Friday August 14 2015

That’s not my punctuation.  That’s their punctuation:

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This is sort of a wedding photo, in the sense that I took it just before the wedding of Ayumi and Richard, last Saturday, just outside the Church, where there is a market.

There was nobody manning this particular stall, selling miniature pub signs.  And I have a rule about signs that say No Photos, or for that matter No Photo’s.  That rule is: I take a photo of all such signs that I encounter.  Their rule: No Photos.  My rule: Photo of their rule.

I’m guessing that what they mean by a photo is a carefully composed photo of just one of these signs, so I don’t believe that, in the unlikely event that they find out about me posting this photo here, they’ll care.  Besides which, maybe they have discovered that if they exhibit all their signs for sale, and stick “Sorry! No Photo’s!” in among them, they get free publicity from photographers like me.

I didn’t really compose the shot.  I just grabbed it, on my way into the wedding.  But I do like how it says “Queen Vic” and then “England”, right at the top.  And, top left: “London”.

This had to go up today, because as you can see, cats are involved.  And my rule about sometimes having stuff here about cats on Fridays has mutated in my head into a rule that says that I may only mention cats on Fridays, otherwise they’d overrun the entire blog.

Speaking of cats, I also recommend this video, which I found when I visited, after long absence, Norman Lebrecht’s site, this morning.

And see also: Fossils reveal felines drove 40 species of canines to extinction after arriving in North America.

And: An actual exhibition about cats and the internet, just opened in New York.

Wednesday June 10 2015

I continue to photo white vans.  The poshest white van so far is one I photoed today.  Here’s the basic photo:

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But, this being a posh enterprise, the graphics are a bit thin and polite, and my photo doesn’t help.  So here’s a close up what it is:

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And here are the services they offer.

Earlier in the day, I also photoed this white van, which also seemed rather posh:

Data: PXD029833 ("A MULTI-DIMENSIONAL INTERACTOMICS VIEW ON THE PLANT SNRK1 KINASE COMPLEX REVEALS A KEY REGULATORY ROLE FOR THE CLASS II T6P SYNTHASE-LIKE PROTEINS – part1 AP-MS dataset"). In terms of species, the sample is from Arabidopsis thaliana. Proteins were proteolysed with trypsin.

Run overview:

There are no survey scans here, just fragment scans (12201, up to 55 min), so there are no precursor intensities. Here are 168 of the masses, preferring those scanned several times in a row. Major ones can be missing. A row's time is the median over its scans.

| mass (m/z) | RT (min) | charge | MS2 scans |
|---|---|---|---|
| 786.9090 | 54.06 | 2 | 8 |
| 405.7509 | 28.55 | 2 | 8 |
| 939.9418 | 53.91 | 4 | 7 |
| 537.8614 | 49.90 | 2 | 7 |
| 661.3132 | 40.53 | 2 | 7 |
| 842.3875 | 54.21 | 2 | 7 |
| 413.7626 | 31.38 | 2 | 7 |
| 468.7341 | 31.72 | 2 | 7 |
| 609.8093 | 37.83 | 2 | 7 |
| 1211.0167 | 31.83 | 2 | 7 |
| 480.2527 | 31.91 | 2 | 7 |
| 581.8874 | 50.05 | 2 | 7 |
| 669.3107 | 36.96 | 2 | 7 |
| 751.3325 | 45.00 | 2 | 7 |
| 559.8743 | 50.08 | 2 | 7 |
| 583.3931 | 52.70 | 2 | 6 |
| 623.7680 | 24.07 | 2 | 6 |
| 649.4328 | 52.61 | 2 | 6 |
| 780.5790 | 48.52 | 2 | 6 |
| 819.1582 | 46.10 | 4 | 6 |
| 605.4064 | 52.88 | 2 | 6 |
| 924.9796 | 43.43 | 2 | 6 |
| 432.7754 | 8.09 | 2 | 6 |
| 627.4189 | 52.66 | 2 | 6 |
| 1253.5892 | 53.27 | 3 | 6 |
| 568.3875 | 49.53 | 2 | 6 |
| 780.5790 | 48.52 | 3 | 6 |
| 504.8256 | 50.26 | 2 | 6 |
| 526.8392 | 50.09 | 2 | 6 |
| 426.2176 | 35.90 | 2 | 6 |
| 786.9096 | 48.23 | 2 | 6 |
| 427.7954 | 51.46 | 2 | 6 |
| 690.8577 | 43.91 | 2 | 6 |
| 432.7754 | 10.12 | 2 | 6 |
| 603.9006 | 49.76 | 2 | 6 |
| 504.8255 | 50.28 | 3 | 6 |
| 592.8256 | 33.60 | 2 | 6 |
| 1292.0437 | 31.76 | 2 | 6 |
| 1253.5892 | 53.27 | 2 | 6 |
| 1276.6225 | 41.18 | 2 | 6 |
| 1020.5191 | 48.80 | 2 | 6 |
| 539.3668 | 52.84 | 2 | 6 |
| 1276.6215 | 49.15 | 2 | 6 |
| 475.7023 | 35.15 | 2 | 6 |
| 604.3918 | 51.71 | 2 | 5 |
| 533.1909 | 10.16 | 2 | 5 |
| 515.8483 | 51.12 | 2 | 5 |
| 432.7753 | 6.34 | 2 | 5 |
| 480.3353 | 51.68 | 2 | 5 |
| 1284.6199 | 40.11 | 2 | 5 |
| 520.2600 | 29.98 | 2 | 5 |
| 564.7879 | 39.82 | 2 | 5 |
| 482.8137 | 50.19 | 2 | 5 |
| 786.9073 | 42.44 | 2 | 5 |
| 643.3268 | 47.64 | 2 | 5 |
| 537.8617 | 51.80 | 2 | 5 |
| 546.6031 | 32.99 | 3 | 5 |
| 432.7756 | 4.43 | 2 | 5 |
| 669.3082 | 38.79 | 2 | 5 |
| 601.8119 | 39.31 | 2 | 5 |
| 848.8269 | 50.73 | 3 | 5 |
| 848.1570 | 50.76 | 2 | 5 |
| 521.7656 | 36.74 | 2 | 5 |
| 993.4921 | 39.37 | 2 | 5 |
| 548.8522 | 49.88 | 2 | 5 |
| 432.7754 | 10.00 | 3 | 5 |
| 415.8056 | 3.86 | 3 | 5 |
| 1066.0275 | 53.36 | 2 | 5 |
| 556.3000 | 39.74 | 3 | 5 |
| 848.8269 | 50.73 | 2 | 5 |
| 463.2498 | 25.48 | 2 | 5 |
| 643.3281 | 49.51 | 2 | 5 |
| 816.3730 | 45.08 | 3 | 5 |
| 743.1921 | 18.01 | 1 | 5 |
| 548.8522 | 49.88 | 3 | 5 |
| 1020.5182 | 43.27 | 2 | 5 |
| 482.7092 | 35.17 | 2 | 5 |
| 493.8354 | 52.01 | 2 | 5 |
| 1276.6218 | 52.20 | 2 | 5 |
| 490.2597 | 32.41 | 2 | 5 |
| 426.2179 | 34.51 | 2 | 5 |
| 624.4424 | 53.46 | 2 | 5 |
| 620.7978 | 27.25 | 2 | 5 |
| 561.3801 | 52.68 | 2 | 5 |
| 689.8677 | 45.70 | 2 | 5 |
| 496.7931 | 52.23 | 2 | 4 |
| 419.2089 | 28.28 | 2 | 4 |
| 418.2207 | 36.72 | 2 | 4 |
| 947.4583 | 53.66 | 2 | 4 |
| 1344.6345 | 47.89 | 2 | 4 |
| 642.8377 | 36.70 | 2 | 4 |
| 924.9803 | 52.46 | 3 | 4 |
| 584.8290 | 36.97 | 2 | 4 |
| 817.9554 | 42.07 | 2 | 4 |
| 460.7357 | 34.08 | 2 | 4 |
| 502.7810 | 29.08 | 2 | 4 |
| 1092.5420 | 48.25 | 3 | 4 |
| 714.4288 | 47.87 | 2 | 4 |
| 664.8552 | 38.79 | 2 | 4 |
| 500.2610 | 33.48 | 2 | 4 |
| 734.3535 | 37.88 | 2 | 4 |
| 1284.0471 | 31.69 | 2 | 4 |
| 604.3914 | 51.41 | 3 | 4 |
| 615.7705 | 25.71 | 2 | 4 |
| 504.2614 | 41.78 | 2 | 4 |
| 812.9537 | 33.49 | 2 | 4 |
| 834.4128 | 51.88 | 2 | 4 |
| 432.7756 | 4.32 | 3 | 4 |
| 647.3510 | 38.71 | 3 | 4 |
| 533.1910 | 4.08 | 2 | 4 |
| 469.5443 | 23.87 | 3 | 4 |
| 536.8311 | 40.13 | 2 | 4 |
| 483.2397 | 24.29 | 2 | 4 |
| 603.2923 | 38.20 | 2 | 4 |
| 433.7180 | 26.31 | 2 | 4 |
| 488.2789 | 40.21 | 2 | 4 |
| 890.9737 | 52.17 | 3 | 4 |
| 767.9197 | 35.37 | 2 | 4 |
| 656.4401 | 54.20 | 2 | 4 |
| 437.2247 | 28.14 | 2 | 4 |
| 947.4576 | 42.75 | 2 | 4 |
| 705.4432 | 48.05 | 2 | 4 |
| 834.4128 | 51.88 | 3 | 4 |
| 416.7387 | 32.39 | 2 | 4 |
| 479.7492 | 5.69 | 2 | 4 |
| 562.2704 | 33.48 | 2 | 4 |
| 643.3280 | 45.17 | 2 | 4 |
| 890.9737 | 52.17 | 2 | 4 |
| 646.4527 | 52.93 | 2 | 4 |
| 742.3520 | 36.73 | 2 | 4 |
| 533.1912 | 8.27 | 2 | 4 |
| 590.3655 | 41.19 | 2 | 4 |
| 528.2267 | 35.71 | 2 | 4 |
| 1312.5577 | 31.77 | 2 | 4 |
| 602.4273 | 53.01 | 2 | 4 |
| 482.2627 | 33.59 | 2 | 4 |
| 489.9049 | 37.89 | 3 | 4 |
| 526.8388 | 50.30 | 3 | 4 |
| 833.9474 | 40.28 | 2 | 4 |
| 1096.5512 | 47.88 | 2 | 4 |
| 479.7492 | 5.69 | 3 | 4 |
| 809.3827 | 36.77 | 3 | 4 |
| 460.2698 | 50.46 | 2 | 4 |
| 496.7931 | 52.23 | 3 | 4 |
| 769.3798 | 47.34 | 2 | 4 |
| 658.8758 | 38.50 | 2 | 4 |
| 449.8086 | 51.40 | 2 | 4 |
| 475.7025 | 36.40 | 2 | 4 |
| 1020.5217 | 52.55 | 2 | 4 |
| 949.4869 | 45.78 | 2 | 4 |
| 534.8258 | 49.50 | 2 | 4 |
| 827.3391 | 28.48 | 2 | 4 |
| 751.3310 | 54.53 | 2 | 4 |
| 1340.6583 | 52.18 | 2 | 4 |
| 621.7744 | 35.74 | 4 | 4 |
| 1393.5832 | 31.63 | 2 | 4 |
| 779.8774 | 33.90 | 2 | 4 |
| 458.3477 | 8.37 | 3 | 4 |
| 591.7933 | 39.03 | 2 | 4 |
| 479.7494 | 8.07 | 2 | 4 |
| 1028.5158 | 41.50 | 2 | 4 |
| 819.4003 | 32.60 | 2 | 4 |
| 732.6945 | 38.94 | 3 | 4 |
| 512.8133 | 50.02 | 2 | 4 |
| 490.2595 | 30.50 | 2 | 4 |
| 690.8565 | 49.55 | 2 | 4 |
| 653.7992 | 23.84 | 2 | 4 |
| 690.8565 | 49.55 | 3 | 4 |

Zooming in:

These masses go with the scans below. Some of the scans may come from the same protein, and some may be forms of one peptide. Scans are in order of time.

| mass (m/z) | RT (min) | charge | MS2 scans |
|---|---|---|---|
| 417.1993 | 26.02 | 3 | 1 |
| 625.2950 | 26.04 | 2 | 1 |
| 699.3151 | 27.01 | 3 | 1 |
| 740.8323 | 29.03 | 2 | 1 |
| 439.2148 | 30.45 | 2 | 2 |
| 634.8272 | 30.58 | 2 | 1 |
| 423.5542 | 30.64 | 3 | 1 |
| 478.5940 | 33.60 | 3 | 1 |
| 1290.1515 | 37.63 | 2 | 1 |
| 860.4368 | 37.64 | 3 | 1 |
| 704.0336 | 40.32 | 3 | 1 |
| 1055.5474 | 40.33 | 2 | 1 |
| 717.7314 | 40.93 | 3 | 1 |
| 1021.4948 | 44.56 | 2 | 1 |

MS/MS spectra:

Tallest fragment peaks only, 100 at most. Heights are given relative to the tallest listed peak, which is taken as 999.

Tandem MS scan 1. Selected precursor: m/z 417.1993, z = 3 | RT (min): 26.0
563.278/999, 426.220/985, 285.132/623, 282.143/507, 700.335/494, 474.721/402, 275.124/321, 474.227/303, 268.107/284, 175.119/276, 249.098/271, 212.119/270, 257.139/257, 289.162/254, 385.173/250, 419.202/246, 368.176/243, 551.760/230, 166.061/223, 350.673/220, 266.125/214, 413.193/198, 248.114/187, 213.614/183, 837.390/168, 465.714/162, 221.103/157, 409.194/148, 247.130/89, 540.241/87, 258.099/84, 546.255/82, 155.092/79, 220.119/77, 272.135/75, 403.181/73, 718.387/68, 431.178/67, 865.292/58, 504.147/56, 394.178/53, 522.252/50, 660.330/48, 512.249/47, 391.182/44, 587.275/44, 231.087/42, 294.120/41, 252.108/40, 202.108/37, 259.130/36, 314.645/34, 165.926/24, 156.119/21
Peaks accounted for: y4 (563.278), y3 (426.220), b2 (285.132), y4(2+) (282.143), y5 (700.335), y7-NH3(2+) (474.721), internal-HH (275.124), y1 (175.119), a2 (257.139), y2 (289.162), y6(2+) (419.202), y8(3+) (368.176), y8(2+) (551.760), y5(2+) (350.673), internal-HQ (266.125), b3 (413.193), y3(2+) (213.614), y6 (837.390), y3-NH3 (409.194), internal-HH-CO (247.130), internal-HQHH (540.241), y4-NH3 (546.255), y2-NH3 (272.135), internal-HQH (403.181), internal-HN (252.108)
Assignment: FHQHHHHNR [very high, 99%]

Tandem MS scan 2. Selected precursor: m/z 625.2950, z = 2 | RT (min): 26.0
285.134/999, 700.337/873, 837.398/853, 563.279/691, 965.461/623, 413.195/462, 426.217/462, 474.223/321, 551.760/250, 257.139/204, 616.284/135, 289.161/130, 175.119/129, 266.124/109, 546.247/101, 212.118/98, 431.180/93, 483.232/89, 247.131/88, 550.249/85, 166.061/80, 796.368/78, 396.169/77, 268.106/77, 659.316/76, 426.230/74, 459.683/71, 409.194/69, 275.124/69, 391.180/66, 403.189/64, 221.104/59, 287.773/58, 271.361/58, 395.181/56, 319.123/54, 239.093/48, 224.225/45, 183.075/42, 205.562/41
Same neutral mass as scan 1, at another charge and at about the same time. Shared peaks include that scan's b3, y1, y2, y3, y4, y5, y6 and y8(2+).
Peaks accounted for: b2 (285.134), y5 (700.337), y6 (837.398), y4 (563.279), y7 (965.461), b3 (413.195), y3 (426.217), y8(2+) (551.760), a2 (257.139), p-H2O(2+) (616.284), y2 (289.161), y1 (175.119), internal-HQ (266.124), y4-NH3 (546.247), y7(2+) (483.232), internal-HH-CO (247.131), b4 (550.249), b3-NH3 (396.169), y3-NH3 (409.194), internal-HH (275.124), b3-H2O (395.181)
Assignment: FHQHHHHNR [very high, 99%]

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Again, for the same sorts of reasons, here’s a close-up of what it is:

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But, although “piano people” suggests people who play pianos, or at the very least tune them, all that these piano people do is move them from place to place, carefully.

There really are a lot of white vans out there.

Thursday April 16 2015

Around ten days ago, I took lots of rest (the medical term for sleeping) during the day, and then couldn’t sleep properly at night. Since then the lurgy has persisted and I haven’t really got back to sane hours.

In the meantime, what did not help - did not help at all - was the latest from Madame Harry Potter, who now, some of the time, goes by the name of Robert Galbraith.  I read the first Cormoran Strike tale when it came out, and a few days back I was awake all night reading number two.  It was daylight when I finished it.

One of the many things I like about Cormoran Strike is that he operates in London.  His lair is a flat on top of one of the shops in Denmark Street, which is London’s pop musical instrument street.

Here is a clutch of Denmark Street photos I took recently:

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Lots of amateurish reflections there, in among the occasional deliberate ones, but what the hell?  I am an amateur.  (Spot the selfie.)

That grey-blue front door (on the right of the picture bottom middle) is how I imagine/presume Strike’s front door to look.

Having kept up with all the Rebus books, I found it much more fun actually knowing a lot of the places haunted by The Detective.  And with this in mind, I have now started on this first crime novel by Tony Parsons.  All this searching has just told me that it is the first of three.  This is (these are) also set in London.  This morning I was reading about The Detective visiting something called Westminster Public Mortuary in Horseferry Road, which is a five minute walk away from where I live.  (The Tony Parsons detective is called DC “Max Wolfe”.  Why can’t fictional detectives ever be called something like Colin Snail or Brian Sludge or John Watson?)

“Robert Galbraith“‘s Cormoran Strike is a freelance, but Max Wolfe is regular police, so he often visits New Scotland Yard, which is not much further away from me than that Mortuary, another five minutes walk in the same direction.  Here is a photo I took of New Scotland Yard from the roof of my block, in 2006:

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London possesses roof clutter arrays that are denser and more voluminous, but none that I know of is more elegant.